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Biographical entry Stephens, John Pendered (1919 - 2004)

MRCS 1942; FRCS 1948; MA MB BChir Cambridge 1947; MChir 1953; LRCP 1942.

29 March 1919
Northamptonshire, UK
11 April 2004
General surgeon


John Stephens was a general surgeon at Norfolk and Norwich Hospital. He was born on 29 March 1919 in Northamptonshire, where his father was an engineer with farming interests. Educated at Stowe School, his scholastic achievements were complimented by a flair for sport, particularly rugby. At Gonville and Caius College, Cambridge, he read natural sciences, played for the University XV (winning a wartime blue) and represented the University at tennis. Clinical training followed at St Bartholomew's Hospital during the Blitz, where he captained a strong Bart's rugby XV. He held house appointments with J Basil Hume at Friern Barnet, one of the hospitals used by Bart's during its evacuation from London.

On joining the RAMC in 1943, he served as regimental medical officer to the 1st Battalion Sierra Leone African Regiment in Sierra Leone, Burma and India. His release testimonial described him as "…a first class officer who fully understands the African soldier and as a result exerts an excellent influence over the whole battalion".

Returning to civilian life in 1947, he passed the Cambridge qualifying examination, followed by the FRCS a year later. Further surgical experience was gained as a supernumerary registrar with J Basil Hume and Alan Hunt at Bart's, during which time he continued to play rugby for Bart's, Blackheath, Northampton and Kent.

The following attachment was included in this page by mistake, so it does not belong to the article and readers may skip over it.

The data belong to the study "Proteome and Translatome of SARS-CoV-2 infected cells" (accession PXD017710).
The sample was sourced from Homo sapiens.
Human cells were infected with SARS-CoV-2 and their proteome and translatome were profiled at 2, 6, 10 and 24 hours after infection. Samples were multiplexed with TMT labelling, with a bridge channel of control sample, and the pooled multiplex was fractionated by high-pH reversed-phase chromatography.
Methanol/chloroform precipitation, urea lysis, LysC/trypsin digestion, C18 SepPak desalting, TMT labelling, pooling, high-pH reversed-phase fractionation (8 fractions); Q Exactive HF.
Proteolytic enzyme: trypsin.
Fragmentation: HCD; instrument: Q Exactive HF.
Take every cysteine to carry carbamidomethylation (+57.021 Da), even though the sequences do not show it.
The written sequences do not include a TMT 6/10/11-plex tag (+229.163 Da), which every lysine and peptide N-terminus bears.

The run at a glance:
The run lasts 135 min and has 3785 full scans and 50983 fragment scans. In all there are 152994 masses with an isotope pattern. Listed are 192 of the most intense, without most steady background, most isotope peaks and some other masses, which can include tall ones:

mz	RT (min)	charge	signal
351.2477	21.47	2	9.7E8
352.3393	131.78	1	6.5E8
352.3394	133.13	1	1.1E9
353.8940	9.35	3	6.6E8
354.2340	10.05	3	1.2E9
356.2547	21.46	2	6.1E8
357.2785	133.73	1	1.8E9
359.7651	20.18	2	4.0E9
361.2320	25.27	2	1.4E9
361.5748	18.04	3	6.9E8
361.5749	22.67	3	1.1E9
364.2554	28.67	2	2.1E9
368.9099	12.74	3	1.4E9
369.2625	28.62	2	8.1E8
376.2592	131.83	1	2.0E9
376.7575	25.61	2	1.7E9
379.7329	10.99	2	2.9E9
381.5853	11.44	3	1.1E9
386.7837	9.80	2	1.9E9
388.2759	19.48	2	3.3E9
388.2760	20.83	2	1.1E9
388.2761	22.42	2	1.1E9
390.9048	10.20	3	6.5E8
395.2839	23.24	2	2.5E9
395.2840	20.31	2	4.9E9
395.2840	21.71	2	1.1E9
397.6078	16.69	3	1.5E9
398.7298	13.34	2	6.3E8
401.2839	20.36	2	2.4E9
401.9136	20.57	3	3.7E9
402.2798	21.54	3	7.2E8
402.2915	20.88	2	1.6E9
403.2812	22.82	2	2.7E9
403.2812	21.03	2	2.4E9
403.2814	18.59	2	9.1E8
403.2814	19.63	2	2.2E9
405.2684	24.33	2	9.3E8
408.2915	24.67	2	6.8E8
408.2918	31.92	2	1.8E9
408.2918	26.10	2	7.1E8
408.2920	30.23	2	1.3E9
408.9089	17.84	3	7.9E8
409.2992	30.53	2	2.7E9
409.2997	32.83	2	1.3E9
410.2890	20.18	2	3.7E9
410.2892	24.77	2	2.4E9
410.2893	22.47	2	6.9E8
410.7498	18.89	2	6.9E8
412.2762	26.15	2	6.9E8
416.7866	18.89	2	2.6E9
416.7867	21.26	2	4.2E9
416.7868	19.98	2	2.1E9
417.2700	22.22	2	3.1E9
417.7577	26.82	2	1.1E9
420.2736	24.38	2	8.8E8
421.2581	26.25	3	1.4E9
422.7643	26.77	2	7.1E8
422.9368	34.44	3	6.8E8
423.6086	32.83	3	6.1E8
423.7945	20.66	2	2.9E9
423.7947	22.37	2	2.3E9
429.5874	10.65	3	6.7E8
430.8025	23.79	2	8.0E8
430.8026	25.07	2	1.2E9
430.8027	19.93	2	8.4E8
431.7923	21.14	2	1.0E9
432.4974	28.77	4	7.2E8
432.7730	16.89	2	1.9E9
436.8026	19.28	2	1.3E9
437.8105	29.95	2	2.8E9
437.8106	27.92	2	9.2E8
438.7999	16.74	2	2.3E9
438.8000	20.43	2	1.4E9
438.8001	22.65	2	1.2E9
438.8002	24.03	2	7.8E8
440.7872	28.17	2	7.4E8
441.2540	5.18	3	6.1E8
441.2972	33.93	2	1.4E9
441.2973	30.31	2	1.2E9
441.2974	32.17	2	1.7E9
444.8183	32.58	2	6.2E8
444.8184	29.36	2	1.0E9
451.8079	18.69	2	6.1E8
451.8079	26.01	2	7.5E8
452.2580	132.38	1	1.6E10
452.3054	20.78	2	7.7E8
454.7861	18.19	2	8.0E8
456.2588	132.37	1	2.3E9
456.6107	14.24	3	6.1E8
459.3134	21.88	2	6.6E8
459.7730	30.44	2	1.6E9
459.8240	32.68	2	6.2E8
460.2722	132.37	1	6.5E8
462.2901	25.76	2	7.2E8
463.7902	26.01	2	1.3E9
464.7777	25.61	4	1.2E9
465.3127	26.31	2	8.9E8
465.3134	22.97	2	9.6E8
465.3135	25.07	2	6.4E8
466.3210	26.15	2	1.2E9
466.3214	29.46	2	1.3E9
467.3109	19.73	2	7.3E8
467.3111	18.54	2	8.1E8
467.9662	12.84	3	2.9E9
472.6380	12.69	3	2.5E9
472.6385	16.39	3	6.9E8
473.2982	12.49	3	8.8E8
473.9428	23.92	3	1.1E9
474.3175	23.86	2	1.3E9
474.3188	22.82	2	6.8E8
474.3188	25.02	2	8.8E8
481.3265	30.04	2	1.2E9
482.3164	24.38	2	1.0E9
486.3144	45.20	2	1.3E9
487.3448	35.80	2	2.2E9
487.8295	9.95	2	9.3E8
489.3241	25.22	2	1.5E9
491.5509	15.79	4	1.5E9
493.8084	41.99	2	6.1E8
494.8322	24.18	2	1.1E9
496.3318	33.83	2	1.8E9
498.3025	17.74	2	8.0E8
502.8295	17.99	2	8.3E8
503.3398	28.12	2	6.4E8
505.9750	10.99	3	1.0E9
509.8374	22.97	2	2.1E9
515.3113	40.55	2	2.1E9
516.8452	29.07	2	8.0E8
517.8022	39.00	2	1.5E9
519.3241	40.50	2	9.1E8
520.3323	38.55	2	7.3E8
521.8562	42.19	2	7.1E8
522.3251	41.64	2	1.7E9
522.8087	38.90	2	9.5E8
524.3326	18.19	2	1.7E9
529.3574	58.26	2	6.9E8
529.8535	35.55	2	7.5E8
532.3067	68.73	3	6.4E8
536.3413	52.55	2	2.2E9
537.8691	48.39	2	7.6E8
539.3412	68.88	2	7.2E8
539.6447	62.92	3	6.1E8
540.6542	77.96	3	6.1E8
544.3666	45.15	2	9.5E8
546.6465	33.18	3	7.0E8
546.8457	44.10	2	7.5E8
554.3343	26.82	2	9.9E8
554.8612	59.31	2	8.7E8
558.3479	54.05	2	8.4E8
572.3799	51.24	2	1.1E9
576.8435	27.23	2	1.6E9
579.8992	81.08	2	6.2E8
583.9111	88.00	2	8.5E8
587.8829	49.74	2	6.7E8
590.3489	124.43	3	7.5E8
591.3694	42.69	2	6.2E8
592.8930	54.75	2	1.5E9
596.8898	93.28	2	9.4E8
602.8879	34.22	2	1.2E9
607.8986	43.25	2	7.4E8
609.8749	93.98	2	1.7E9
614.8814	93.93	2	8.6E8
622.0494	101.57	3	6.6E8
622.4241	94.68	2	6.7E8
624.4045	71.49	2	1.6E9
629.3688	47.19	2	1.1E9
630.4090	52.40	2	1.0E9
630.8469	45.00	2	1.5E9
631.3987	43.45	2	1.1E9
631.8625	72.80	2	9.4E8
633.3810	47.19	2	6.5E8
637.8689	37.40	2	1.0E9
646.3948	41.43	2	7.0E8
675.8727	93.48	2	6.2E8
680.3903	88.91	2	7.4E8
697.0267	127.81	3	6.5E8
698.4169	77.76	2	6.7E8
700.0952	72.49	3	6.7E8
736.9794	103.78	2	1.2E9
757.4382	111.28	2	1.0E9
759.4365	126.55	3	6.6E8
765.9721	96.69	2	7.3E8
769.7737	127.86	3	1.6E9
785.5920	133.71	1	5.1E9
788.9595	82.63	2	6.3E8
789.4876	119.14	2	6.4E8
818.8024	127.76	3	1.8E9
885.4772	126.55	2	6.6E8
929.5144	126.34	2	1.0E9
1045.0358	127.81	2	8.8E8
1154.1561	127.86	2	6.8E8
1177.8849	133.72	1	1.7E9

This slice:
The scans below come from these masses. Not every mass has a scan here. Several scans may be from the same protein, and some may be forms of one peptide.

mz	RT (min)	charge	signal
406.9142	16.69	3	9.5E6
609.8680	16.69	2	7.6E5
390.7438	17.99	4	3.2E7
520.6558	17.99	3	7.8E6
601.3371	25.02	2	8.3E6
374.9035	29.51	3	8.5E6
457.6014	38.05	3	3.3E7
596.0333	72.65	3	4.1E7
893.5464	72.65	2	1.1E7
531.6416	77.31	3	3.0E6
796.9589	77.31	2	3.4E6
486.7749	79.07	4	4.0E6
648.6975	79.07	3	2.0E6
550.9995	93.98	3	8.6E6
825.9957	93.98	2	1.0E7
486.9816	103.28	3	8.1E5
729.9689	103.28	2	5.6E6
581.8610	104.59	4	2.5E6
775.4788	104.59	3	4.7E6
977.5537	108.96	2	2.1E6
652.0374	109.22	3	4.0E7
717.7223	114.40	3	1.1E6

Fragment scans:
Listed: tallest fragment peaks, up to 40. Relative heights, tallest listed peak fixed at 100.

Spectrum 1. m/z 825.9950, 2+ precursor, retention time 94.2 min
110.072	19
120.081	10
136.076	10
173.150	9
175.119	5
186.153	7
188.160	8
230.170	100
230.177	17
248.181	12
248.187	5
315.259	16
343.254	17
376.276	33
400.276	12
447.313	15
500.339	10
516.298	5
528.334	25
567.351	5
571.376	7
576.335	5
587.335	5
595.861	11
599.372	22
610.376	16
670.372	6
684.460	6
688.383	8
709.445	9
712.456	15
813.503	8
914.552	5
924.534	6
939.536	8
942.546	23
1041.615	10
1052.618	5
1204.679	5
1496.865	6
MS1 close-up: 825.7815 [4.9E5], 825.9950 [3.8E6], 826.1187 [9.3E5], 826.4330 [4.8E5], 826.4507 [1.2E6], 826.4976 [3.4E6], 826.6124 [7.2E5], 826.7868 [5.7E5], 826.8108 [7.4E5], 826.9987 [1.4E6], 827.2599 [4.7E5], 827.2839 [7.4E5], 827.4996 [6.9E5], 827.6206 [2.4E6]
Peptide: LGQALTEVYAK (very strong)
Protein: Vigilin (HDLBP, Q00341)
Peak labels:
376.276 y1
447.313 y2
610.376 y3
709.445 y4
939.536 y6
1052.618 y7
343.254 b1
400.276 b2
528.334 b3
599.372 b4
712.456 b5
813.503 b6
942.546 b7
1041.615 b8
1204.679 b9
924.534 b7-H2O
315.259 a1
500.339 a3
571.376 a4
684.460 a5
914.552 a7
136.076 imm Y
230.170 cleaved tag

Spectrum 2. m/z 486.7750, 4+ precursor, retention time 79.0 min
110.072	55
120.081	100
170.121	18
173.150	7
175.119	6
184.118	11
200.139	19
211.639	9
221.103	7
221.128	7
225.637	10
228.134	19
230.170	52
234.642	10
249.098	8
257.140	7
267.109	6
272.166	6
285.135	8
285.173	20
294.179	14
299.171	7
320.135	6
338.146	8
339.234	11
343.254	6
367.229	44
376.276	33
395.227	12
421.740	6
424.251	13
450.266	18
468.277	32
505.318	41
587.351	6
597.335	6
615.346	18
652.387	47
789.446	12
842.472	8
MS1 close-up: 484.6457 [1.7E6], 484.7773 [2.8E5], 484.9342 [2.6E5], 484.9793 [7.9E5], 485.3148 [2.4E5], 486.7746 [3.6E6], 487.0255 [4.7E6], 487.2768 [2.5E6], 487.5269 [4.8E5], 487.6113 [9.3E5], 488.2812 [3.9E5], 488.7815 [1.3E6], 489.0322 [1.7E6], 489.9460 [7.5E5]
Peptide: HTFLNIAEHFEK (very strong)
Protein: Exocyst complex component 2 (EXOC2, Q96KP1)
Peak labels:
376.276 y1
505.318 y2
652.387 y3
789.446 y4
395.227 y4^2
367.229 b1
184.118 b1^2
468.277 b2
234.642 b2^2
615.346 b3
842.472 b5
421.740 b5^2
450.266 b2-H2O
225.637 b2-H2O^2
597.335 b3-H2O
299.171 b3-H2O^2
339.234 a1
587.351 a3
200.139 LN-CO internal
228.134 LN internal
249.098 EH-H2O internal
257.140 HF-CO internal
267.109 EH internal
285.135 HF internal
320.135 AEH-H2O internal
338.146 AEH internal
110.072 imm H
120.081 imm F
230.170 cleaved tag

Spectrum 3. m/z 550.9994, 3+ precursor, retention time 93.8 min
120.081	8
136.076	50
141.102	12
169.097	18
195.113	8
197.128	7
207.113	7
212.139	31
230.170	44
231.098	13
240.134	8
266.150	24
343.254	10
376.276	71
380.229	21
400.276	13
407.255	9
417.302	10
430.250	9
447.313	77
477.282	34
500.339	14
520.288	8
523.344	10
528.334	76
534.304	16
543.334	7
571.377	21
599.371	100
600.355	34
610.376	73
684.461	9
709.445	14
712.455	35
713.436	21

In 1952, John went to Norwich as a surgical registrar to the Norfolk and Norwich and allied hospitals, including the Jenny Lind Hospital for Children and the West Norwich Hospital. This widened an already good general surgical base, to which he added thoracic and cardiac procedures. He gained his masters in surgery in 1953 and in 1955 he was appointed as a consultant general surgeon in Norwich. He developed an interest in breast diseases and, as an enthusiastic protagonist of immunology and the use of BCG therapy for breast cancer, was ahead of his times. Sadly, he never published his results.

He was a modest, charming man, with an excellent sense of humour. Despite having large hands, he was a gifted surgeon - those working with him admired his all round ability and remarkable clinical judgement.

Norfolk suited his balanced life, combining medical practice with his outside pursuits. Ever a countryman at heart, he loved his thatched house at Bergh Apton, with its large garden, greenhouses and trees. He was a golfer, fly fisherman, ornithologist, skier and an excellent shot, rearing pheasants for his own shoot. Sailing was an abiding interest. In retirement he kept his boat on the west coast of Scotland.

Retiring in 1984, his last few years were dogged by immobility due to spinal stenosis. John died on 11 April 2004 at the age of 85, and is survived by his wife, Barbara, two daughters and a son.

Sources used to compile this entry: [BMJ 2004 329 296, with portrait; information from T P H Stephens, T A Dudgeon, J Blaxill, A Batty Shaw and N A Green; Eastern Daily Press 13 April 2004.].

The Royal College of Surgeons of England